Religious Persecution of Ahmadiyya Muslim Community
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Home Media Reports 2010 A matter of faith
A matter of faith
Express Tribune, Pakistan
A matter of faith
Basil Nabil Malik
By Basil Nabi Malik
May 03, 2010
The writer is a lawyer with Malik, Chaudhry, Ahmed and Siddiqi in Karachi (

It is common knowledge that we are duty bound to follow and respect the Constitution of Pakistan and each and every one of its articles. However, the same becomes a tad bit difficult when certain unpalatable clauses are added which really have no business being in the constitution.

For example, if I were to ask anyone as to the definition of a ‘Muslim’, I am guessing the last place they’d look would be in the Constitution of Pakistan. However, lo and behold Article 260 of our constitution actually defines the term. Ironically, all this happened during the time of Zulfikar Ali Bhutto, though he was, of course, pressured to do this by certain religious quarters.

Although it was clearly a political move, the method was unique. Rather than to go into the intricacies and complications of trying to forge a unanimously agreed-upon definition, which many thought was next to impossible and perhaps even unnecessary, he thought it fit to zero in on an exclusionary clause which ‘enlightened’ us on what a Muslim could not be.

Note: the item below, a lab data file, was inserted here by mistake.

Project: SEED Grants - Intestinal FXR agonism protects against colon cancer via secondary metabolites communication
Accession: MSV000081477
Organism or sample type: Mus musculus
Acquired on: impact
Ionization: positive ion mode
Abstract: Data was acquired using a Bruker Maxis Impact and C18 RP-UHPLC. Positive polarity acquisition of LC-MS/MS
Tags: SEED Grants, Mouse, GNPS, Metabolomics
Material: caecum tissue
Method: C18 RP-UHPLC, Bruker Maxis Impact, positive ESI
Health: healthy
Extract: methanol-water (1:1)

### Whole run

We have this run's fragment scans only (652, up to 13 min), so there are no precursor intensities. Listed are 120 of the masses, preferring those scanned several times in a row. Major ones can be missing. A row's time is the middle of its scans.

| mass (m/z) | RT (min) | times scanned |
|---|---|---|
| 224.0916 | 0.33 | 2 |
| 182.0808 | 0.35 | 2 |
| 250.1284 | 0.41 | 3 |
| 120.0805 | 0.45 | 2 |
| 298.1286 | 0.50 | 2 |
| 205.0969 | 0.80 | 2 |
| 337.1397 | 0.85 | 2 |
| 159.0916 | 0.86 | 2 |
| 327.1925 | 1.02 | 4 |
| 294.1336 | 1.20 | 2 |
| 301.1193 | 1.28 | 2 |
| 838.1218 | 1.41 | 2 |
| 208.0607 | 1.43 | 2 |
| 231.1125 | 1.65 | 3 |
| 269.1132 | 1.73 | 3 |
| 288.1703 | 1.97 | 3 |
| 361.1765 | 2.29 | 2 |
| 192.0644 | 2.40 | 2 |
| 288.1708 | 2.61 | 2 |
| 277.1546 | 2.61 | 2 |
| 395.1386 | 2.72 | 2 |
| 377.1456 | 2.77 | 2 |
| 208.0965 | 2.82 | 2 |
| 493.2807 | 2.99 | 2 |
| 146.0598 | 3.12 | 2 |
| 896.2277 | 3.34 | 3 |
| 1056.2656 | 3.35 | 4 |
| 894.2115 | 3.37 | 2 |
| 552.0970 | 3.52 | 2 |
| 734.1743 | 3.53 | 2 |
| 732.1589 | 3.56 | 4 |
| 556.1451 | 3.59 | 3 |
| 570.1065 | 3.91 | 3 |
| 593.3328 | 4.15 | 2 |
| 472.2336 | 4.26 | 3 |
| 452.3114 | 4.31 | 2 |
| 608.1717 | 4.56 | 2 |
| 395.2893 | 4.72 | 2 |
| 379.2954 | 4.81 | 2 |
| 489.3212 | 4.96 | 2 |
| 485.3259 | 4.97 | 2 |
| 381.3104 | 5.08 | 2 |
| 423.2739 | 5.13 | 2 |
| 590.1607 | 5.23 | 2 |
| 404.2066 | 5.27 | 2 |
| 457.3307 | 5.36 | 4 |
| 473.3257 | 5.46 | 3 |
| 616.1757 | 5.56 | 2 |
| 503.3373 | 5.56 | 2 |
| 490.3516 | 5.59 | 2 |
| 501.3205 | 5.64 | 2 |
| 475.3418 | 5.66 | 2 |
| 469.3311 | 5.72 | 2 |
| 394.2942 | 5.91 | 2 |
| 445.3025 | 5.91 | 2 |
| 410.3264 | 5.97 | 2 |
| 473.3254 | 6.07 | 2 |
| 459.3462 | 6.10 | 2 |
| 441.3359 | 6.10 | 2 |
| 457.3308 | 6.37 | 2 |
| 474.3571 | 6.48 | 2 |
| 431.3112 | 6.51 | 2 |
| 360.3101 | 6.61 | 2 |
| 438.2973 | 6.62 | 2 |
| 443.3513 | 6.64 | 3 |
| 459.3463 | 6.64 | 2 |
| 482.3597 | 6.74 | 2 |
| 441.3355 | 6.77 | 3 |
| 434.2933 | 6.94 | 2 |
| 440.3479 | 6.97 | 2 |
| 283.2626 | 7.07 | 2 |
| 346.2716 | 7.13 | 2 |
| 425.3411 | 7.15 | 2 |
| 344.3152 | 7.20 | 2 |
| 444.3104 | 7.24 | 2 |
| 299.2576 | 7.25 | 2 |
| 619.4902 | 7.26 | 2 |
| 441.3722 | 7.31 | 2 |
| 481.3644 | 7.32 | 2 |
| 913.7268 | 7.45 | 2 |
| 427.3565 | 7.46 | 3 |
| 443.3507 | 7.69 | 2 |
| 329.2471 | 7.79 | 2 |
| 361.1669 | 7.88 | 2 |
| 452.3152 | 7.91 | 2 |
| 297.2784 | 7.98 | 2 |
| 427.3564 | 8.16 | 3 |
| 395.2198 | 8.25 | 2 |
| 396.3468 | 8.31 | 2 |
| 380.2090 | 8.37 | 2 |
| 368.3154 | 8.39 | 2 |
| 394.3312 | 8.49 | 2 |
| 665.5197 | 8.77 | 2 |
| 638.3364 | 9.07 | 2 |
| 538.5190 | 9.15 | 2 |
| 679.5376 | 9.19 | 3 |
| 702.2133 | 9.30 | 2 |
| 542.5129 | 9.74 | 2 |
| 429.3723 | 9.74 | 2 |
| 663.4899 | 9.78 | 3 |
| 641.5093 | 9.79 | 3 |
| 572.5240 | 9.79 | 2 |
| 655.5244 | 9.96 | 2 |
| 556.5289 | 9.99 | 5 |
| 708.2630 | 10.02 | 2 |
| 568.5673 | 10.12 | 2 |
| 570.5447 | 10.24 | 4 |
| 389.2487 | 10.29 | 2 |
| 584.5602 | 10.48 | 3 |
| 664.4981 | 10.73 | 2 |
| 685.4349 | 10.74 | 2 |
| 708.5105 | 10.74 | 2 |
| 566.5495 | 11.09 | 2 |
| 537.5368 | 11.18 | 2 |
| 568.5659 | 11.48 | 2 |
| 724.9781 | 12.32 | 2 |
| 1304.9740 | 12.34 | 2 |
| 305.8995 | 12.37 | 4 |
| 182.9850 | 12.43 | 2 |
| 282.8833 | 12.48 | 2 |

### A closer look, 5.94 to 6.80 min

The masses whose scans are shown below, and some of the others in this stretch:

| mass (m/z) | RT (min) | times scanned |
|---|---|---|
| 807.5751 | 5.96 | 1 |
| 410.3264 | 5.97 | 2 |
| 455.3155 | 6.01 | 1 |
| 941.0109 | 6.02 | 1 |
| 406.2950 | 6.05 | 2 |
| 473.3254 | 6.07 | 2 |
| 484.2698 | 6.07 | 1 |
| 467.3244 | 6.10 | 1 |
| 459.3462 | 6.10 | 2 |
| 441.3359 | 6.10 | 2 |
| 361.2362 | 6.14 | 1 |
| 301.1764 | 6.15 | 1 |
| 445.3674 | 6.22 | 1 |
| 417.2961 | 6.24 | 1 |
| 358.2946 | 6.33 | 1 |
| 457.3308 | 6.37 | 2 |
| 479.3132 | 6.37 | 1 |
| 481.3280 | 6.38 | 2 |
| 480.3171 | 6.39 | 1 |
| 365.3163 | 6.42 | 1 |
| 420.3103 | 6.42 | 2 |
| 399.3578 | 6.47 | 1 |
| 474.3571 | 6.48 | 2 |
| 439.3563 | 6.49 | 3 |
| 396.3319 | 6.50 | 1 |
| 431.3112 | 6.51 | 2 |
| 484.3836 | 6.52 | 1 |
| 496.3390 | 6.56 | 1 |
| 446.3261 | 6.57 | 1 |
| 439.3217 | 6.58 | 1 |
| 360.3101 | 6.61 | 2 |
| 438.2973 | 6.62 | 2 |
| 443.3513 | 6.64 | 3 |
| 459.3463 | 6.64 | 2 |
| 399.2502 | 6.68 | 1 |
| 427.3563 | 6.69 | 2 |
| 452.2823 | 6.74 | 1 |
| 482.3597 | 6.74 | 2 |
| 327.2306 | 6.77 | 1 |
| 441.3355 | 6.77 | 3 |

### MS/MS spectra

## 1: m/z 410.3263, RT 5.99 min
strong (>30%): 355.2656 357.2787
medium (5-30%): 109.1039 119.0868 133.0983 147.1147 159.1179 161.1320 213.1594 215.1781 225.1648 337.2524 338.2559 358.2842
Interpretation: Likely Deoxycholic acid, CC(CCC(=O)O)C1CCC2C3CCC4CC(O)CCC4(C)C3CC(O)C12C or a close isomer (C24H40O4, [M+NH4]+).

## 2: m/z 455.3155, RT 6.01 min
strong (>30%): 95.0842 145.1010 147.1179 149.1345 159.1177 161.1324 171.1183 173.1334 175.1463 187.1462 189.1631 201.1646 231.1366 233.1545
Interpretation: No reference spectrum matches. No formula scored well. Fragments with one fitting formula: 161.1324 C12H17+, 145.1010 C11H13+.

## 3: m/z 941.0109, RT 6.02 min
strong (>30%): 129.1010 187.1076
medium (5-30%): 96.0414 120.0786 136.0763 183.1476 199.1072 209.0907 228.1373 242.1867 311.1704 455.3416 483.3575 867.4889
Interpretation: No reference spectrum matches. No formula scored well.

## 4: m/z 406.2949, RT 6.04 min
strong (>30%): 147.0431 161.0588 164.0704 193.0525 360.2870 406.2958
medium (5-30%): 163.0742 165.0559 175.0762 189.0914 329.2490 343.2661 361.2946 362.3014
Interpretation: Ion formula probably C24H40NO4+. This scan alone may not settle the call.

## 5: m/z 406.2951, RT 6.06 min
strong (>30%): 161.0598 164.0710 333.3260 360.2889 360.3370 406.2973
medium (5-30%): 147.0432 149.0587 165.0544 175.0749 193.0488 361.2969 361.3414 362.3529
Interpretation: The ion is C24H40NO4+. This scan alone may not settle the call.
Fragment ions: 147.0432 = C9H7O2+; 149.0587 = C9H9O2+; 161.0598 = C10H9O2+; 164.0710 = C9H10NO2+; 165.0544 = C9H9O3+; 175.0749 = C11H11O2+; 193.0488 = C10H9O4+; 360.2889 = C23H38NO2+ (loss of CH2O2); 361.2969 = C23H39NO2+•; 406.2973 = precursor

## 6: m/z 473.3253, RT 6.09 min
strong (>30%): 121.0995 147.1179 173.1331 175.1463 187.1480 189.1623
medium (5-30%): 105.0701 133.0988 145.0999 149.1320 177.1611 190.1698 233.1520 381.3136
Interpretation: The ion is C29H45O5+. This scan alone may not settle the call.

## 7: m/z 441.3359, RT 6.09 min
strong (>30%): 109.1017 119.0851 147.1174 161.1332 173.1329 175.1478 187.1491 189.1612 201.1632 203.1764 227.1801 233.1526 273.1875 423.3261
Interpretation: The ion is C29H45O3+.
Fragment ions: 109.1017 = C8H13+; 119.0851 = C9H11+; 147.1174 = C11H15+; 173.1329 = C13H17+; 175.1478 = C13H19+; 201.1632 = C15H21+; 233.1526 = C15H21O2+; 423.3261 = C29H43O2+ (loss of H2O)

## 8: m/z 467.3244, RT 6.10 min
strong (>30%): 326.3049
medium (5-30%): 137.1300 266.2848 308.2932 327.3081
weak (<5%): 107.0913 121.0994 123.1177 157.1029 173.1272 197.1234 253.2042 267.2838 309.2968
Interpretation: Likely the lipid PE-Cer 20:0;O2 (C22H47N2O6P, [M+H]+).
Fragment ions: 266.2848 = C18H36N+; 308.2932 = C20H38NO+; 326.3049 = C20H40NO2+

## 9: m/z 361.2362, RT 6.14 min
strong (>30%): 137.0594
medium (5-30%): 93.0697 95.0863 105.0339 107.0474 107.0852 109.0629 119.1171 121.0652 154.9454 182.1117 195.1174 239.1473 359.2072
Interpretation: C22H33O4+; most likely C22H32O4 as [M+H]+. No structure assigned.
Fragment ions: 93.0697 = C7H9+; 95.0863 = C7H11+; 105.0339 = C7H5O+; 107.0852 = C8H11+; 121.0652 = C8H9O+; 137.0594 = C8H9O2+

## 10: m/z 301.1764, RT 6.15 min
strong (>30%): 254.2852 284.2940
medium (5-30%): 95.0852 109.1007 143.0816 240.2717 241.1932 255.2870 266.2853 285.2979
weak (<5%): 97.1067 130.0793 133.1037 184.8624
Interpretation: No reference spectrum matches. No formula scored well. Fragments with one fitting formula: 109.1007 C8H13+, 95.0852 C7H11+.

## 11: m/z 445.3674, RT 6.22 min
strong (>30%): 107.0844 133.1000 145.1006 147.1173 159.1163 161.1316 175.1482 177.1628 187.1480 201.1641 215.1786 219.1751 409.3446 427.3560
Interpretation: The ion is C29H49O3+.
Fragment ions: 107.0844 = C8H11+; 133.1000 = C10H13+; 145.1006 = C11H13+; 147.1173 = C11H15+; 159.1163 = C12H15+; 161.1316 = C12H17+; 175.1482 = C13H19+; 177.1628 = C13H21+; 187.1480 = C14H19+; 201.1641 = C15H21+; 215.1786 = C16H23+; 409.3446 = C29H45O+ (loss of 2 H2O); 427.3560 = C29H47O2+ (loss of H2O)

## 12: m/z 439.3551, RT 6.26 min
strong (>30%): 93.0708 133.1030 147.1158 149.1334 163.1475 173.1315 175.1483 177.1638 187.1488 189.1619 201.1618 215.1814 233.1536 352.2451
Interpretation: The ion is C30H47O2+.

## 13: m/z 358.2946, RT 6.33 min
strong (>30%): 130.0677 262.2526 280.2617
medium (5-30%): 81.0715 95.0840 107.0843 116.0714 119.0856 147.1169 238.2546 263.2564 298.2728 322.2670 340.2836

However, clearly, this was the kind of medieval quackery that only ‘scheming politicians’ could think of. It took the likes of General Zia in 1985 to give us an affirmative definition of a Muslim, sans the discussions and attempts at consensus building, which in all likelihood, he probably found irrelevant. He did this in the form of the President’s Order No. 24 of 1985, whereby Article 260(3) was substituted with what can best be described as intriguing definitions of the terms ‘Muslim’ and ‘non-Muslim’.

The word ‘Muslim’ entailed: “a person who believes in the unity and oneness of Almighty Allah, in the absolute and unqualified finality of the Prophethood of Muhammad (pbuh), the last of the Prophets and does not believe in, or recognise as a prophet or religious reformer, any person who claimed or claims to be a prophet, in any sense of the word or of any description whatsoever, after Muhammad (pbuh)”. General Zia, however, didn’t leave it at that.

For some odd reason, he didn’t feel that the people of the country would actually be able to understand the term ‘Muslim’ and so the definition of ‘non-Muslim’ was also inserted. The term ‘non-Muslim’ was defined as: “a person who is not a Muslim and includes a person belonging to the Christian, Hindu, Sikh, Buddhist or Parsi community, a person of the Qadiani Group or the Lahori Group who call themselves ‘Ahmadis’ or by any other name or a Bahai and a person belonging to any of the Scheduled Castes”.

Effectively, in one stroke, General Zia did what Justice Munir in the Munir Report of 1954 dreaded and forewarned against: the adoption of certain religious worldviews at the expense of others, thereby inducing divisions in society. To be more exact, after asking a variety of the ulema as to what the definition of a Muslim would entail and receiving varying responses, Justice Munir said in the report that: “keeping in view the several definitions given by the ulema [defining the term Muslim], need we make any comment except that no two learned divines are agreed on this fundamental.”

The point is that what business is it of the state to get into this whole matter of defining who is a Muslim and who isn’t. One would have thought that this is a matter best left to individuals themselves and is something to be assessed by their conduct and actions — and in any case it is a private matter for each individual. It’s a pity that the 18th amendment chose to ignore this in the present constitution.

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